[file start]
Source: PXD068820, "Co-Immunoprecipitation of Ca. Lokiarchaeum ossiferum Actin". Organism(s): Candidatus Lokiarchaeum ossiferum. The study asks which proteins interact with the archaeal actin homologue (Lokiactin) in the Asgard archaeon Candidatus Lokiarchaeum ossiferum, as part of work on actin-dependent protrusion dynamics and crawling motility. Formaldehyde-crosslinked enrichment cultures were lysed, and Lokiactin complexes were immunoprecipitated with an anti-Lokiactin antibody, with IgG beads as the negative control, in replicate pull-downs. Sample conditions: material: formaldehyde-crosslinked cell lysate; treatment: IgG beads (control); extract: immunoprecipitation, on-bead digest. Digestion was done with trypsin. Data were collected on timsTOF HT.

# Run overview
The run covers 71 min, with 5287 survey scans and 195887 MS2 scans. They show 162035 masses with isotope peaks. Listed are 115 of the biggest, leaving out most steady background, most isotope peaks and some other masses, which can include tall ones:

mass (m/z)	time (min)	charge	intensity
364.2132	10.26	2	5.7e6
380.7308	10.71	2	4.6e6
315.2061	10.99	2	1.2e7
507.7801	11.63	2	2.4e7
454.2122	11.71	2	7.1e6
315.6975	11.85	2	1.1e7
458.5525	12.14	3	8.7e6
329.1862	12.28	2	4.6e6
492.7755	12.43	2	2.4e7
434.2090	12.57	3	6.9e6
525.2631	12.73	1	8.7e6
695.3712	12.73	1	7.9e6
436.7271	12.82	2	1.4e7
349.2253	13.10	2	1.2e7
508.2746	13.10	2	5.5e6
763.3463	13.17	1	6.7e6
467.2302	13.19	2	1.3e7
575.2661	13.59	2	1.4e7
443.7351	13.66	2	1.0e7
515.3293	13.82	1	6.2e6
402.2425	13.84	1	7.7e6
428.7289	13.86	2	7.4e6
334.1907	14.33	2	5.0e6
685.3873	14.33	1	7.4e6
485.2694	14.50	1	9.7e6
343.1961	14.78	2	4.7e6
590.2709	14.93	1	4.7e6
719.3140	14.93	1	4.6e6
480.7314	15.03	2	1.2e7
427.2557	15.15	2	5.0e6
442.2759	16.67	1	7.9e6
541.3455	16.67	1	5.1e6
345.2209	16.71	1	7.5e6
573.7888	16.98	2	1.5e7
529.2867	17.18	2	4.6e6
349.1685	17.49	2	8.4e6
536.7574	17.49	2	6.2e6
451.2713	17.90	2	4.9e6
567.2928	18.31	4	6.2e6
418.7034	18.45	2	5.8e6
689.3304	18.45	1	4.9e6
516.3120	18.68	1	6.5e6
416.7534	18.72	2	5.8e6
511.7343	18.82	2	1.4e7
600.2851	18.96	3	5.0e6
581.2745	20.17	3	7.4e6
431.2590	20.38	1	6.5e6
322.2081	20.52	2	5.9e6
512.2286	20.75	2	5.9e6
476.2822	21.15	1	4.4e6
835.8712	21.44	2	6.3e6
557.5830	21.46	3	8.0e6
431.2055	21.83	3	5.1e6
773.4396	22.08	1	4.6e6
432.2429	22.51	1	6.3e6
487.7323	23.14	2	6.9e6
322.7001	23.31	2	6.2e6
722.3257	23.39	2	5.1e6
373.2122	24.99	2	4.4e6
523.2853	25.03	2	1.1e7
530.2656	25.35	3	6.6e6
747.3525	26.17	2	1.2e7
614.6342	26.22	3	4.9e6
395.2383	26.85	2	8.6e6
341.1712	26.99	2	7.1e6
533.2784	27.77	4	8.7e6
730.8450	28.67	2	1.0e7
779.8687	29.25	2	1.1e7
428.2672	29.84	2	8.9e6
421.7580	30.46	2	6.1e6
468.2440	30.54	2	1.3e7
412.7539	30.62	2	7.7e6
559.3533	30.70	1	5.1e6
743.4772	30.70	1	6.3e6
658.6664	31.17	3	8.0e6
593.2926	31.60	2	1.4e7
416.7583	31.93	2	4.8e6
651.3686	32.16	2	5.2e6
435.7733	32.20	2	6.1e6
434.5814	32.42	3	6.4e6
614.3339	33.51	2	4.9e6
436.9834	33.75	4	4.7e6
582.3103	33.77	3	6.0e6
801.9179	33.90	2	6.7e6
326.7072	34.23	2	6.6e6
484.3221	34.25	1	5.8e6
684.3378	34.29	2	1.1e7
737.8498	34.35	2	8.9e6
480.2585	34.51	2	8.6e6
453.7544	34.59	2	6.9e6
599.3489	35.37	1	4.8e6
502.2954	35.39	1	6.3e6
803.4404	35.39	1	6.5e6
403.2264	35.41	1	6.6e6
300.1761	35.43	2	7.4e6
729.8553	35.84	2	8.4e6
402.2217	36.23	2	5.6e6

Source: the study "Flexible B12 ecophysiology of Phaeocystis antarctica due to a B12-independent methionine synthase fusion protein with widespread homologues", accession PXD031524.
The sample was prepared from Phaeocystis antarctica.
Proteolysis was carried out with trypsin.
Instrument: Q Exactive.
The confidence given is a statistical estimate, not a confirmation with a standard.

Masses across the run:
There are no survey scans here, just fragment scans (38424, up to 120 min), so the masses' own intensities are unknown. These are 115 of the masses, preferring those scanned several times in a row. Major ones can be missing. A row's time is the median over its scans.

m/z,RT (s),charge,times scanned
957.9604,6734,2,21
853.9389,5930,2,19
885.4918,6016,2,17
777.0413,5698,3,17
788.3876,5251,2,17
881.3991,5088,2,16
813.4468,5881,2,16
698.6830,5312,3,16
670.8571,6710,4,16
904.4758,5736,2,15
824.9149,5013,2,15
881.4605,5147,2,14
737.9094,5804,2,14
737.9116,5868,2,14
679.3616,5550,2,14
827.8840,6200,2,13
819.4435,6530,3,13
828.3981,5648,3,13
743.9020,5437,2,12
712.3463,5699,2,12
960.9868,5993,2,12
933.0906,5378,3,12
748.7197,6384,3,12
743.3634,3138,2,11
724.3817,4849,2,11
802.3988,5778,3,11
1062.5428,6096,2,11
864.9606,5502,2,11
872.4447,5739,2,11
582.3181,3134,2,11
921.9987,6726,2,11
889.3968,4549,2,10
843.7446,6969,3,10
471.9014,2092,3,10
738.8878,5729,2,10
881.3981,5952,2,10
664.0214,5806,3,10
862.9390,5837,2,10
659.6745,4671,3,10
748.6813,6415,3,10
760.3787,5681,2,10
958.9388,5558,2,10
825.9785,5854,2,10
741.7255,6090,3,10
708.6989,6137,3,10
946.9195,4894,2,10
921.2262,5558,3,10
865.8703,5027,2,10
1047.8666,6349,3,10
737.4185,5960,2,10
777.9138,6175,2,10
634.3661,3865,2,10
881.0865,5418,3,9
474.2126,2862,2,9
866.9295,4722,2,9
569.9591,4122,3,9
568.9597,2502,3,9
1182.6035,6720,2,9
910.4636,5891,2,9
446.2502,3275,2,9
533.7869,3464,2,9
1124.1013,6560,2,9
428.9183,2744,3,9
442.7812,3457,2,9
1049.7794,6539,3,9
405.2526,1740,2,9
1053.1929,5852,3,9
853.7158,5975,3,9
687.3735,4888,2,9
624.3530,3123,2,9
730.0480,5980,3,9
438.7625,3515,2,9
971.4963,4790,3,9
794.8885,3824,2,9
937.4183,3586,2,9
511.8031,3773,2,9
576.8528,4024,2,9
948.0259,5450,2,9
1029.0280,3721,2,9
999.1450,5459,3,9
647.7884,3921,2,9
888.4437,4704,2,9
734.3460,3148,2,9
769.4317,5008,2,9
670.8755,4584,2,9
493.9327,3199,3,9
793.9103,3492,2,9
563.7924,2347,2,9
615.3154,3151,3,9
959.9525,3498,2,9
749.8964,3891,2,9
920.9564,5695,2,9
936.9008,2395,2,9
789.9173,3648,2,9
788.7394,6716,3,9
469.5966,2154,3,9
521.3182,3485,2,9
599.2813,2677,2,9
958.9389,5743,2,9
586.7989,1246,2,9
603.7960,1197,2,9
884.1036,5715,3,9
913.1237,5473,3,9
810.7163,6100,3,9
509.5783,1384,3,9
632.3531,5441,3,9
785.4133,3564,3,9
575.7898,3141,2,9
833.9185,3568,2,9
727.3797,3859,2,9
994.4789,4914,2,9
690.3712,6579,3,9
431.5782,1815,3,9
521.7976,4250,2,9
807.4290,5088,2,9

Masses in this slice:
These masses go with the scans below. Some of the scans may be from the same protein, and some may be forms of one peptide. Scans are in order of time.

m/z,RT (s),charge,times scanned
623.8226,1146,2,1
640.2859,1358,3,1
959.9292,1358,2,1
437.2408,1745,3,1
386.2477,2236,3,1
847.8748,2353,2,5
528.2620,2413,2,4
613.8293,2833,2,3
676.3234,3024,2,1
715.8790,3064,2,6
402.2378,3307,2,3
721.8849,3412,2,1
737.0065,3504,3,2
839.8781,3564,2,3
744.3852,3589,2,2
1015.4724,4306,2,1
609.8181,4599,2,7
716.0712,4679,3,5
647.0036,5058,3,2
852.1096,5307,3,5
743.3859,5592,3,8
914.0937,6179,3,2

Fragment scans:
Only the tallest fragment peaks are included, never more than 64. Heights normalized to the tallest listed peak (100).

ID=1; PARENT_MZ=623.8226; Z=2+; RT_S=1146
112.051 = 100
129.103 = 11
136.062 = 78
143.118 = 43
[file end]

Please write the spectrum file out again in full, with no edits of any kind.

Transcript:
Source: PXD068820, "Co-Immunoprecipitation of Ca. Lokiarchaeum ossiferum Actin". Organism(s): Candidatus Lokiarchaeum ossiferum. The study asks which proteins interact with the archaeal actin homologue (Lokiactin) in the Asgard archaeon Candidatus Lokiarchaeum ossiferum, as part of work on actin-dependent protrusion dynamics and crawling motility. Formaldehyde-crosslinked enrichment cultures were lysed, and Lokiactin complexes were immunoprecipitated with an anti-Lokiactin antibody, with IgG beads as the negative control, in replicate pull-downs. Sample conditions: material: formaldehyde-crosslinked cell lysate; treatment: IgG beads (control); extract: immunoprecipitation, on-bead digest. Digestion was done with trypsin. Data were collected on timsTOF HT.

# Run overview
The run covers 71 min, with 5287 survey scans and 195887 MS2 scans. They show 162035 masses with isotope peaks. Listed are 115 of the biggest, leaving out most steady background, most isotope peaks and some other masses, which can include tall ones:

mass (m/z)	time (min)	charge	intensity
364.2132	10.26	2	5.7e6
380.7308	10.71	2	4.6e6
315.2061	10.99	2	1.2e7
507.7801	11.63	2	2.4e7
454.2122	11.71	2	7.1e6
315.6975	11.85	2	1.1e7
458.5525	12.14	3	8.7e6
329.1862	12.28	2	4.6e6
492.7755	12.43	2	2.4e7
434.2090	12.57	3	6.9e6
525.2631	12.73	1	8.7e6
695.3712	12.73	1	7.9e6
436.7271	12.82	2	1.4e7
349.2253	13.10	2	1.2e7
508.2746	13.10	2	5.5e6
763.3463	13.17	1	6.7e6
467.2302	13.19	2	1.3e7
575.2661	13.59	2	1.4e7
443.7351	13.66	2	1.0e7
515.3293	13.82	1	6.2e6
402.2425	13.84	1	7.7e6
428.7289	13.86	2	7.4e6
334.1907	14.33	2	5.0e6
685.3873	14.33	1	7.4e6
485.2694	14.50	1	9.7e6
343.1961	14.78	2	4.7e6
590.2709	14.93	1	4.7e6
719.3140	14.93	1	4.6e6
480.7314	15.03	2	1.2e7
427.2557	15.15	2	5.0e6
442.2759	16.67	1	7.9e6
541.3455	16.67	1	5.1e6
345.2209	16.71	1	7.5e6
573.7888	16.98	2	1.5e7
529.2867	17.18	2	4.6e6
349.1685	17.49	2	8.4e6
536.7574	17.49	2	6.2e6
451.2713	17.90	2	4.9e6
567.2928	18.31	4	6.2e6
418.7034	18.45	2	5.8e6
689.3304	18.45	1	4.9e6
516.3120	18.68	1	6.5e6
416.7534	18.72	2	5.8e6
511.7343	18.82	2	1.4e7
600.2851	18.96	3	5.0e6
581.2745	20.17	3	7.4e6
431.2590	20.38	1	6.5e6
322.2081	20.52	2	5.9e6
512.2286	20.75	2	5.9e6
476.2822	21.15	1	4.4e6
835.8712	21.44	2	6.3e6
557.5830	21.46	3	8.0e6
431.2055	21.83	3	5.1e6
773.4396	22.08	1	4.6e6
432.2429	22.51	1	6.3e6
487.7323	23.14	2	6.9e6
322.7001	23.31	2	6.2e6
722.3257	23.39	2	5.1e6
373.2122	24.99	2	4.4e6
523.2853	25.03	2	1.1e7
530.2656	25.35	3	6.6e6
747.3525	26.17	2	1.2e7
614.6342	26.22	3	4.9e6
395.2383	26.85	2	8.6e6
341.1712	26.99	2	7.1e6
533.2784	27.77	4	8.7e6
730.8450	28.67	2	1.0e7
779.8687	29.25	2	1.1e7
428.2672	29.84	2	8.9e6
421.7580	30.46	2	6.1e6
468.2440	30.54	2	1.3e7
412.7539	30.62	2	7.7e6
559.3533	30.70	1	5.1e6
743.4772	30.70	1	6.3e6
658.6664	31.17	3	8.0e6
593.2926	31.60	2	1.4e7
416.7583	31.93	2	4.8e6
651.3686	32.16	2	5.2e6
435.7733	32.20	2	6.1e6
434.5814	32.42	3	6.4e6
614.3339	33.51	2	4.9e6
436.9834	33.75	4	4.7e6
582.3103	33.77	3	6.0e6
801.9179	33.90	2	6.7e6
326.7072	34.23	2	6.6e6
484.3221	34.25	1	5.8e6
684.3378	34.29	2	1.1e7
737.8498	34.35	2	8.9e6
480.2585	34.51	2	8.6e6
453.7544	34.59	2	6.9e6
599.3489	35.37	1	4.8e6
502.2954	35.39	1	6.3e6
803.4404	35.39	1	6.5e6
403.2264	35.41	1	6.6e6
300.1761	35.43	2	7.4e6
729.8553	35.84	2	8.4e6
402.2217	36.23	2	5.6e6

Source: the study "Flexible B12 ecophysiology of Phaeocystis antarctica due to a B12-independent methionine synthase fusion protein with widespread homologues", accession PXD031524.
The sample was prepared from Phaeocystis antarctica.
Proteolysis was carried out with trypsin.
Instrument: Q Exactive.
The confidence given is a statistical estimate, not a confirmation with a standard.

Masses across the run:
There are no survey scans here, just fragment scans (38424, up to 120 min), so the masses' own intensities are unknown. These are 115 of the masses, preferring those scanned several times in a row. Major ones can be missing. A row's time is the median over its scans.

m/z,RT (s),charge,times scanned
957.9604,6734,2,21
853.9389,5930,2,19
885.4918,6016,2,17
777.0413,5698,3,17
788.3876,5251,2,17
881.3991,5088,2,16
813.4468,5881,2,16
698.6830,5312,3,16
670.8571,6710,4,16
904.4758,5736,2,15
824.9149,5013,2,15
881.4605,5147,2,14
737.9094,5804,2,14
737.9116,5868,2,14
679.3616,5550,2,14
827.8840,6200,2,13
819.4435,6530,3,13
828.3981,5648,3,13
743.9020,5437,2,12
712.3463,5699,2,12
960.9868,5993,2,12
933.0906,5378,3,12
748.7197,6384,3,12
743.3634,3138,2,11
724.3817,4849,2,11
802.3988,5778,3,11
1062.5428,6096,2,11
864.9606,5502,2,11
872.4447,5739,2,11
582.3181,3134,2,11
921.9987,6726,2,11
889.3968,4549,2,10
843.7446,6969,3,10
471.9014,2092,3,10
738.8878,5729,2,10
881.3981,5952,2,10
664.0214,5806,3,10
862.9390,5837,2,10
659.6745,4671,3,10
748.6813,6415,3,10
760.3787,5681,2,10
958.9388,5558,2,10
825.9785,5854,2,10
741.7255,6090,3,10
708.6989,6137,3,10
946.9195,4894,2,10
921.2262,5558,3,10
865.8703,5027,2,10
1047.8666,6349,3,10
737.4185,5960,2,10
777.9138,6175,2,10
634.3661,3865,2,10
881.0865,5418,3,9
474.2126,2862,2,9
866.9295,4722,2,9
569.9591,4122,3,9
568.9597,2502,3,9
1182.6035,6720,2,9
910.4636,5891,2,9
446.2502,3275,2,9
533.7869,3464,2,9
1124.1013,6560,2,9
428.9183,2744,3,9
442.7812,3457,2,9
1049.7794,6539,3,9
405.2526,1740,2,9
1053.1929,5852,3,9
853.7158,5975,3,9
687.3735,4888,2,9
624.3530,3123,2,9
730.0480,5980,3,9
438.7625,3515,2,9
971.4963,4790,3,9
794.8885,3824,2,9
937.4183,3586,2,9
511.8031,3773,2,9
576.8528,4024,2,9
948.0259,5450,2,9
1029.0280,3721,2,9
999.1450,5459,3,9
647.7884,3921,2,9
888.4437,4704,2,9
734.3460,3148,2,9
769.4317,5008,2,9
670.8755,4584,2,9
493.9327,3199,3,9
793.9103,3492,2,9
563.7924,2347,2,9
615.3154,3151,3,9
959.9525,3498,2,9
749.8964,3891,2,9
920.9564,5695,2,9
936.9008,2395,2,9
789.9173,3648,2,9
788.7394,6716,3,9
469.5966,2154,3,9
521.3182,3485,2,9
599.2813,2677,2,9
958.9389,5743,2,9
586.7989,1246,2,9
603.7960,1197,2,9
884.1036,5715,3,9
913.1237,5473,3,9
810.7163,6100,3,9
509.5783,1384,3,9
632.3531,5441,3,9
785.4133,3564,3,9
575.7898,3141,2,9
833.9185,3568,2,9
727.3797,3859,2,9
994.4789,4914,2,9
690.3712,6579,3,9
431.5782,1815,3,9
521.7976,4250,2,9
807.4290,5088,2,9

Masses in this slice:
These masses go with the scans below. Some of the scans may be from the same protein, and some may be forms of one peptide. Scans are in order of time.

m/z,RT (s),charge,times scanned
623.8226,1146,2,1
640.2859,1358,3,1
959.9292,1358,2,1
437.2408,1745,3,1
386.2477,2236,3,1
847.8748,2353,2,5
528.2620,2413,2,4
613.8293,2833,2,3
676.3234,3024,2,1
715.8790,3064,2,6
402.2378,3307,2,3
721.8849,3412,2,1
737.0065,3504,3,2
839.8781,3564,2,3
744.3852,3589,2,2
1015.4724,4306,2,1
609.8181,4599,2,7
716.0712,4679,3,5
647.0036,5058,3,2
852.1096,5307,3,5
743.3859,5592,3,8
914.0937,6179,3,2

Fragment scans:
Only the tallest fragment peaks are included, never more than 64. Heights normalized to the tallest listed peak (100).

ID=1; PARENT_MZ=623.8226; Z=2+; RT_S=1146
112.051 = 100
129.103 = 11
136.062 = 78
143.118 = 43